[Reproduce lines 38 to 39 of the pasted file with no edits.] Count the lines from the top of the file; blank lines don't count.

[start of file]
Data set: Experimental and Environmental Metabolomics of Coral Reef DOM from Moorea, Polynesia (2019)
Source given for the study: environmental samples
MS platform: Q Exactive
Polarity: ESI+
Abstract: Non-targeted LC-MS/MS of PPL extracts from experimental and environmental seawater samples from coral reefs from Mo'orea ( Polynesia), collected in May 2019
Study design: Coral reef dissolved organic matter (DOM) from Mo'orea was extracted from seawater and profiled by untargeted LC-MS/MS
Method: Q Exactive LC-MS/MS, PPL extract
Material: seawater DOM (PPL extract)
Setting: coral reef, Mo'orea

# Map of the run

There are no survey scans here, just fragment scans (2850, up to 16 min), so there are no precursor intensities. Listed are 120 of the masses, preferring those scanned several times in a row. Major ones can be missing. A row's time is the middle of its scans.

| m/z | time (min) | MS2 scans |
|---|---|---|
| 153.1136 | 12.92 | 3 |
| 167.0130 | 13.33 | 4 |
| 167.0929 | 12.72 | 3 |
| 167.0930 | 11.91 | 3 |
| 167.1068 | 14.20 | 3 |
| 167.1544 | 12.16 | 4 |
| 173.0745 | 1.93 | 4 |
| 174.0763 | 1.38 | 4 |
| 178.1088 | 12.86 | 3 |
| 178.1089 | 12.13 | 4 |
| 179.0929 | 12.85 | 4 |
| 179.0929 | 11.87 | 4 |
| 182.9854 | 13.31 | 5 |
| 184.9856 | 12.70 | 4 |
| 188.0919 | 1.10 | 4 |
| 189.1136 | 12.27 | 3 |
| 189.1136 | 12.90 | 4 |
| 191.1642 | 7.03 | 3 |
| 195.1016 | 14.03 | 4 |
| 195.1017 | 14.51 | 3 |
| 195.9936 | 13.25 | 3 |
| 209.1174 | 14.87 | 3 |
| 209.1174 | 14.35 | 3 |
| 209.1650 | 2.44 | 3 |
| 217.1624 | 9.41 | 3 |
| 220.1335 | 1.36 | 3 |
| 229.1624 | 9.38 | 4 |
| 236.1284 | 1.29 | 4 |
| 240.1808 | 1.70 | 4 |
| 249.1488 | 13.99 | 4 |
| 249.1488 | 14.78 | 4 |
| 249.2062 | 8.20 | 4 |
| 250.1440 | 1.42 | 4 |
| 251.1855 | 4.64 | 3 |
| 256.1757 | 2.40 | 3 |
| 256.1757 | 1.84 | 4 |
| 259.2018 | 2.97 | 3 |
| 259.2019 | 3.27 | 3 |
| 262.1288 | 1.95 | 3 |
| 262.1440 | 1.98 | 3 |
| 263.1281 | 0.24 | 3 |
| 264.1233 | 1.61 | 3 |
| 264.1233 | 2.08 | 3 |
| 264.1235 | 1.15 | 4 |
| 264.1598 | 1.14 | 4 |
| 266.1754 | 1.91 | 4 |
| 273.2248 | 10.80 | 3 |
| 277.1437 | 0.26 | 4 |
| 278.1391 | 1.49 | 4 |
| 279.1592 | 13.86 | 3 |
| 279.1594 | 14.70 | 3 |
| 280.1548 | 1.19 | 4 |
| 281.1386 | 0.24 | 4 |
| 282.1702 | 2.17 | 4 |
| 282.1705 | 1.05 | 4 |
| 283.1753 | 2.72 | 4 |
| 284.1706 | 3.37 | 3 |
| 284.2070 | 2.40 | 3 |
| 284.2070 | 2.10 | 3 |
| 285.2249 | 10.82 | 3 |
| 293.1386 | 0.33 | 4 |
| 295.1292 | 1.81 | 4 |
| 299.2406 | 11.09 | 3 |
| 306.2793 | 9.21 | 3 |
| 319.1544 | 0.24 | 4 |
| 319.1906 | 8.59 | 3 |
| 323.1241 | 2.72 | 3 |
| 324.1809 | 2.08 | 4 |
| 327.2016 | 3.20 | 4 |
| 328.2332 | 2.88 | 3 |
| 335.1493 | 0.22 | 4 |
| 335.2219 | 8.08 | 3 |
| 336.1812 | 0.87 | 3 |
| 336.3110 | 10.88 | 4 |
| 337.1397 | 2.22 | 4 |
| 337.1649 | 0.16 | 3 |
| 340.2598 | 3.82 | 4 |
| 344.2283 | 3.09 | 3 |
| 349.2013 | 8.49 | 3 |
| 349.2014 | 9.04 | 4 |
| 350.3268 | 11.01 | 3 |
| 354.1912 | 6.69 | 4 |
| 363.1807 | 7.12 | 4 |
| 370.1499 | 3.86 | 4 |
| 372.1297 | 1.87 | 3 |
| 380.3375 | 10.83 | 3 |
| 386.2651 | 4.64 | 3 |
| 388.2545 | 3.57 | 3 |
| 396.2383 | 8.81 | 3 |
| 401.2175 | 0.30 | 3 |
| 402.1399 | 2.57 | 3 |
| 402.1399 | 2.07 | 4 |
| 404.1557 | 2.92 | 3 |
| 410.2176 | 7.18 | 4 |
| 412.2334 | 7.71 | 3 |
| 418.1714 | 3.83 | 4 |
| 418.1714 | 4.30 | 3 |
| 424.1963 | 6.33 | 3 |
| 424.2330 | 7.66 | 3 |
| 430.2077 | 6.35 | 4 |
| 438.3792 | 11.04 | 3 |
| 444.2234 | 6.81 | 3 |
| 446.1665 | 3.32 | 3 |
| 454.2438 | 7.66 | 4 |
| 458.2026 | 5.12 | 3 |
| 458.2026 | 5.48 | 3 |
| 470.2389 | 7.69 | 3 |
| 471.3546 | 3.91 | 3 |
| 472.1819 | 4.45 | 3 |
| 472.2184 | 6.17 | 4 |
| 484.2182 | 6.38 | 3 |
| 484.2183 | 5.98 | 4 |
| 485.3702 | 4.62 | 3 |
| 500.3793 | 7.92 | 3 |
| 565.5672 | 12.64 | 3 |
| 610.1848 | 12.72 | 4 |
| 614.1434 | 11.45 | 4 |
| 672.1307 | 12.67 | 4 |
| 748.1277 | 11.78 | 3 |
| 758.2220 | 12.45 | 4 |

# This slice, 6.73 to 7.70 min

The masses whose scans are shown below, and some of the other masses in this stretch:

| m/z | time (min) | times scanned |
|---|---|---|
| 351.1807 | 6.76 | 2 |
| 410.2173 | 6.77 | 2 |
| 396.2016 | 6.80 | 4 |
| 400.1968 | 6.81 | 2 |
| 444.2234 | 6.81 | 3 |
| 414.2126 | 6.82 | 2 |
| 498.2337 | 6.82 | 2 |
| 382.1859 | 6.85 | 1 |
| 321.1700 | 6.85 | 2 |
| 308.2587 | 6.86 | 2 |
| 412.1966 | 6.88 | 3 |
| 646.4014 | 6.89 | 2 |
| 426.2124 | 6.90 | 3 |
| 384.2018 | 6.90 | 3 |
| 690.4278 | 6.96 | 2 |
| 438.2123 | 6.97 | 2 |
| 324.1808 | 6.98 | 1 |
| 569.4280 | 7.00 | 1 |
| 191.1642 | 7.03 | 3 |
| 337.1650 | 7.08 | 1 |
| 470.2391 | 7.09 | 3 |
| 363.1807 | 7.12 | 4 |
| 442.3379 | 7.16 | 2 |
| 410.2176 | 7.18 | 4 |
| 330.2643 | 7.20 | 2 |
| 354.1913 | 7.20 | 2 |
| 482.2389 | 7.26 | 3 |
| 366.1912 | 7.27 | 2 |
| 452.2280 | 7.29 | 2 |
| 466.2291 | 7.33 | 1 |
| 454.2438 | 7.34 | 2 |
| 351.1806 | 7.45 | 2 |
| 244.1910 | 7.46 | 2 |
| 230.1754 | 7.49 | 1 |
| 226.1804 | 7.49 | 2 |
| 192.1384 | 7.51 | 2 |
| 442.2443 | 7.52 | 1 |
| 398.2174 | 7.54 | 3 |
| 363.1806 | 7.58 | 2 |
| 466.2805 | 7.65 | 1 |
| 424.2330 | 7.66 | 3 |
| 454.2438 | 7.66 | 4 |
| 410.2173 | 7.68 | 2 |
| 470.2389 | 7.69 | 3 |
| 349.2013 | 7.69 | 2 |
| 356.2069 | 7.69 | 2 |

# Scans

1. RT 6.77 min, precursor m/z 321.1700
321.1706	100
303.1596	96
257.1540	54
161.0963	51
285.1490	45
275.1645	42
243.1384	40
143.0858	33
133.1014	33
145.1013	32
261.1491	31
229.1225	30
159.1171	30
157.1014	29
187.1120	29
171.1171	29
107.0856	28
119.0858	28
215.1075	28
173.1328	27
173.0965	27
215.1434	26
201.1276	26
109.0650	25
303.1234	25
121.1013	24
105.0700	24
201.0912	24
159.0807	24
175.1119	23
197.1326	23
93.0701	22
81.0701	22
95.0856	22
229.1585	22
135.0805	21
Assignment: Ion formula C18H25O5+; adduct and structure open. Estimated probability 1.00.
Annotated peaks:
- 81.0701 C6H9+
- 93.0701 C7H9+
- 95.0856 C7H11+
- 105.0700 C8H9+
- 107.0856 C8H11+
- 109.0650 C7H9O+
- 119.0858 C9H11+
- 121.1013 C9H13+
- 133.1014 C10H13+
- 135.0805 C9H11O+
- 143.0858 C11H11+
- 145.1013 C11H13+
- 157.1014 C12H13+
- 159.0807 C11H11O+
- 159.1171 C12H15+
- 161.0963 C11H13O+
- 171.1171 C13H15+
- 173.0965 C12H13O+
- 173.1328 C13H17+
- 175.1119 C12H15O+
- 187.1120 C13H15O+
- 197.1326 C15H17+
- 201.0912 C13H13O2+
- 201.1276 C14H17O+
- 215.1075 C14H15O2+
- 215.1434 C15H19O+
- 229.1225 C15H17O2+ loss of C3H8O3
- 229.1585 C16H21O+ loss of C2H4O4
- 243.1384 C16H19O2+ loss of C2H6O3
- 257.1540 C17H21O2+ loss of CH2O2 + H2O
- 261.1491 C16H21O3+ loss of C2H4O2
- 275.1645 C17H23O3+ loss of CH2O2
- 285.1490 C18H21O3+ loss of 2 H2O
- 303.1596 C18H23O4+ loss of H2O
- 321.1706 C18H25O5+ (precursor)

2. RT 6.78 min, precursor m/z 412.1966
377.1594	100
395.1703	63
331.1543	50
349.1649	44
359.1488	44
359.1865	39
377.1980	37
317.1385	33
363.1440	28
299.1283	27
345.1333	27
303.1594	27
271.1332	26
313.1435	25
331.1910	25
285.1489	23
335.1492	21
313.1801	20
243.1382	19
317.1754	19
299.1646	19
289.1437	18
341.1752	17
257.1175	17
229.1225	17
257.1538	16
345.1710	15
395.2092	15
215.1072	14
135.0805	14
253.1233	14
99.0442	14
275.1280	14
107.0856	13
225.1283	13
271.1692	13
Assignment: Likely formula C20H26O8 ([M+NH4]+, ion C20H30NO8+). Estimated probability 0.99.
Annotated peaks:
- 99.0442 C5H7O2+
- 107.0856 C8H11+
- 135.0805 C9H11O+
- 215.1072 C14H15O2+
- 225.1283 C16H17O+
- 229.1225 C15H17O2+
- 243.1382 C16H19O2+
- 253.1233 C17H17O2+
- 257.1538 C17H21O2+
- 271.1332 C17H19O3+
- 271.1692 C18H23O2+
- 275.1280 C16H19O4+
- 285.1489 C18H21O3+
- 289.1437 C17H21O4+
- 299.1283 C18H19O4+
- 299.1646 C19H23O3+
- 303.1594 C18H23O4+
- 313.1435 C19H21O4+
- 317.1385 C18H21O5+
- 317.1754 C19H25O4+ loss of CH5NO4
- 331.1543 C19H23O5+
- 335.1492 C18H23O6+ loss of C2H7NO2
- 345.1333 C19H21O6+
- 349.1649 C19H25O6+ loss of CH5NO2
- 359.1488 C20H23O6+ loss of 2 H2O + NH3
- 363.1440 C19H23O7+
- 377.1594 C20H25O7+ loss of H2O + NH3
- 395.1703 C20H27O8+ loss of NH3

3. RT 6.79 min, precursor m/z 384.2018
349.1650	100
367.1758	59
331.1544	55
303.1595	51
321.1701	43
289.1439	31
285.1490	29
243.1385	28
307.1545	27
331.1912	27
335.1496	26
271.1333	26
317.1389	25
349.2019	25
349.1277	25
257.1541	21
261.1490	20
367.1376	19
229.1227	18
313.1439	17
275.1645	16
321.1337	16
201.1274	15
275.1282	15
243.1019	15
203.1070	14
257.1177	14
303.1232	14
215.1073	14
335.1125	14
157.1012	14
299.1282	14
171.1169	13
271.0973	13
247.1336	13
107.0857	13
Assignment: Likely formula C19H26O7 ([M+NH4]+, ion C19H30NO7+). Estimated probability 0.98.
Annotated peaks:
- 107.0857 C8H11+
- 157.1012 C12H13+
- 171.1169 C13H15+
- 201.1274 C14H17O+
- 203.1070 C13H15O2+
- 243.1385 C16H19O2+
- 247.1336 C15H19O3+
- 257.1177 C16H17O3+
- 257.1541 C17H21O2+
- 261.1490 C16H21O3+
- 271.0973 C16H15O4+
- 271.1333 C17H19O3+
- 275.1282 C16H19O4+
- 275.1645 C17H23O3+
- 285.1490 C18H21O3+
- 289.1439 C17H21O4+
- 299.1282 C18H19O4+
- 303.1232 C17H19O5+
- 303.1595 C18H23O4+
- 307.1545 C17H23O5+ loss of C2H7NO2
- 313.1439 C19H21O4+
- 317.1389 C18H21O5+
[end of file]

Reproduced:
| 217.1624 | 9.41 | 3 |
| 220.1335 | 1.36 | 3 |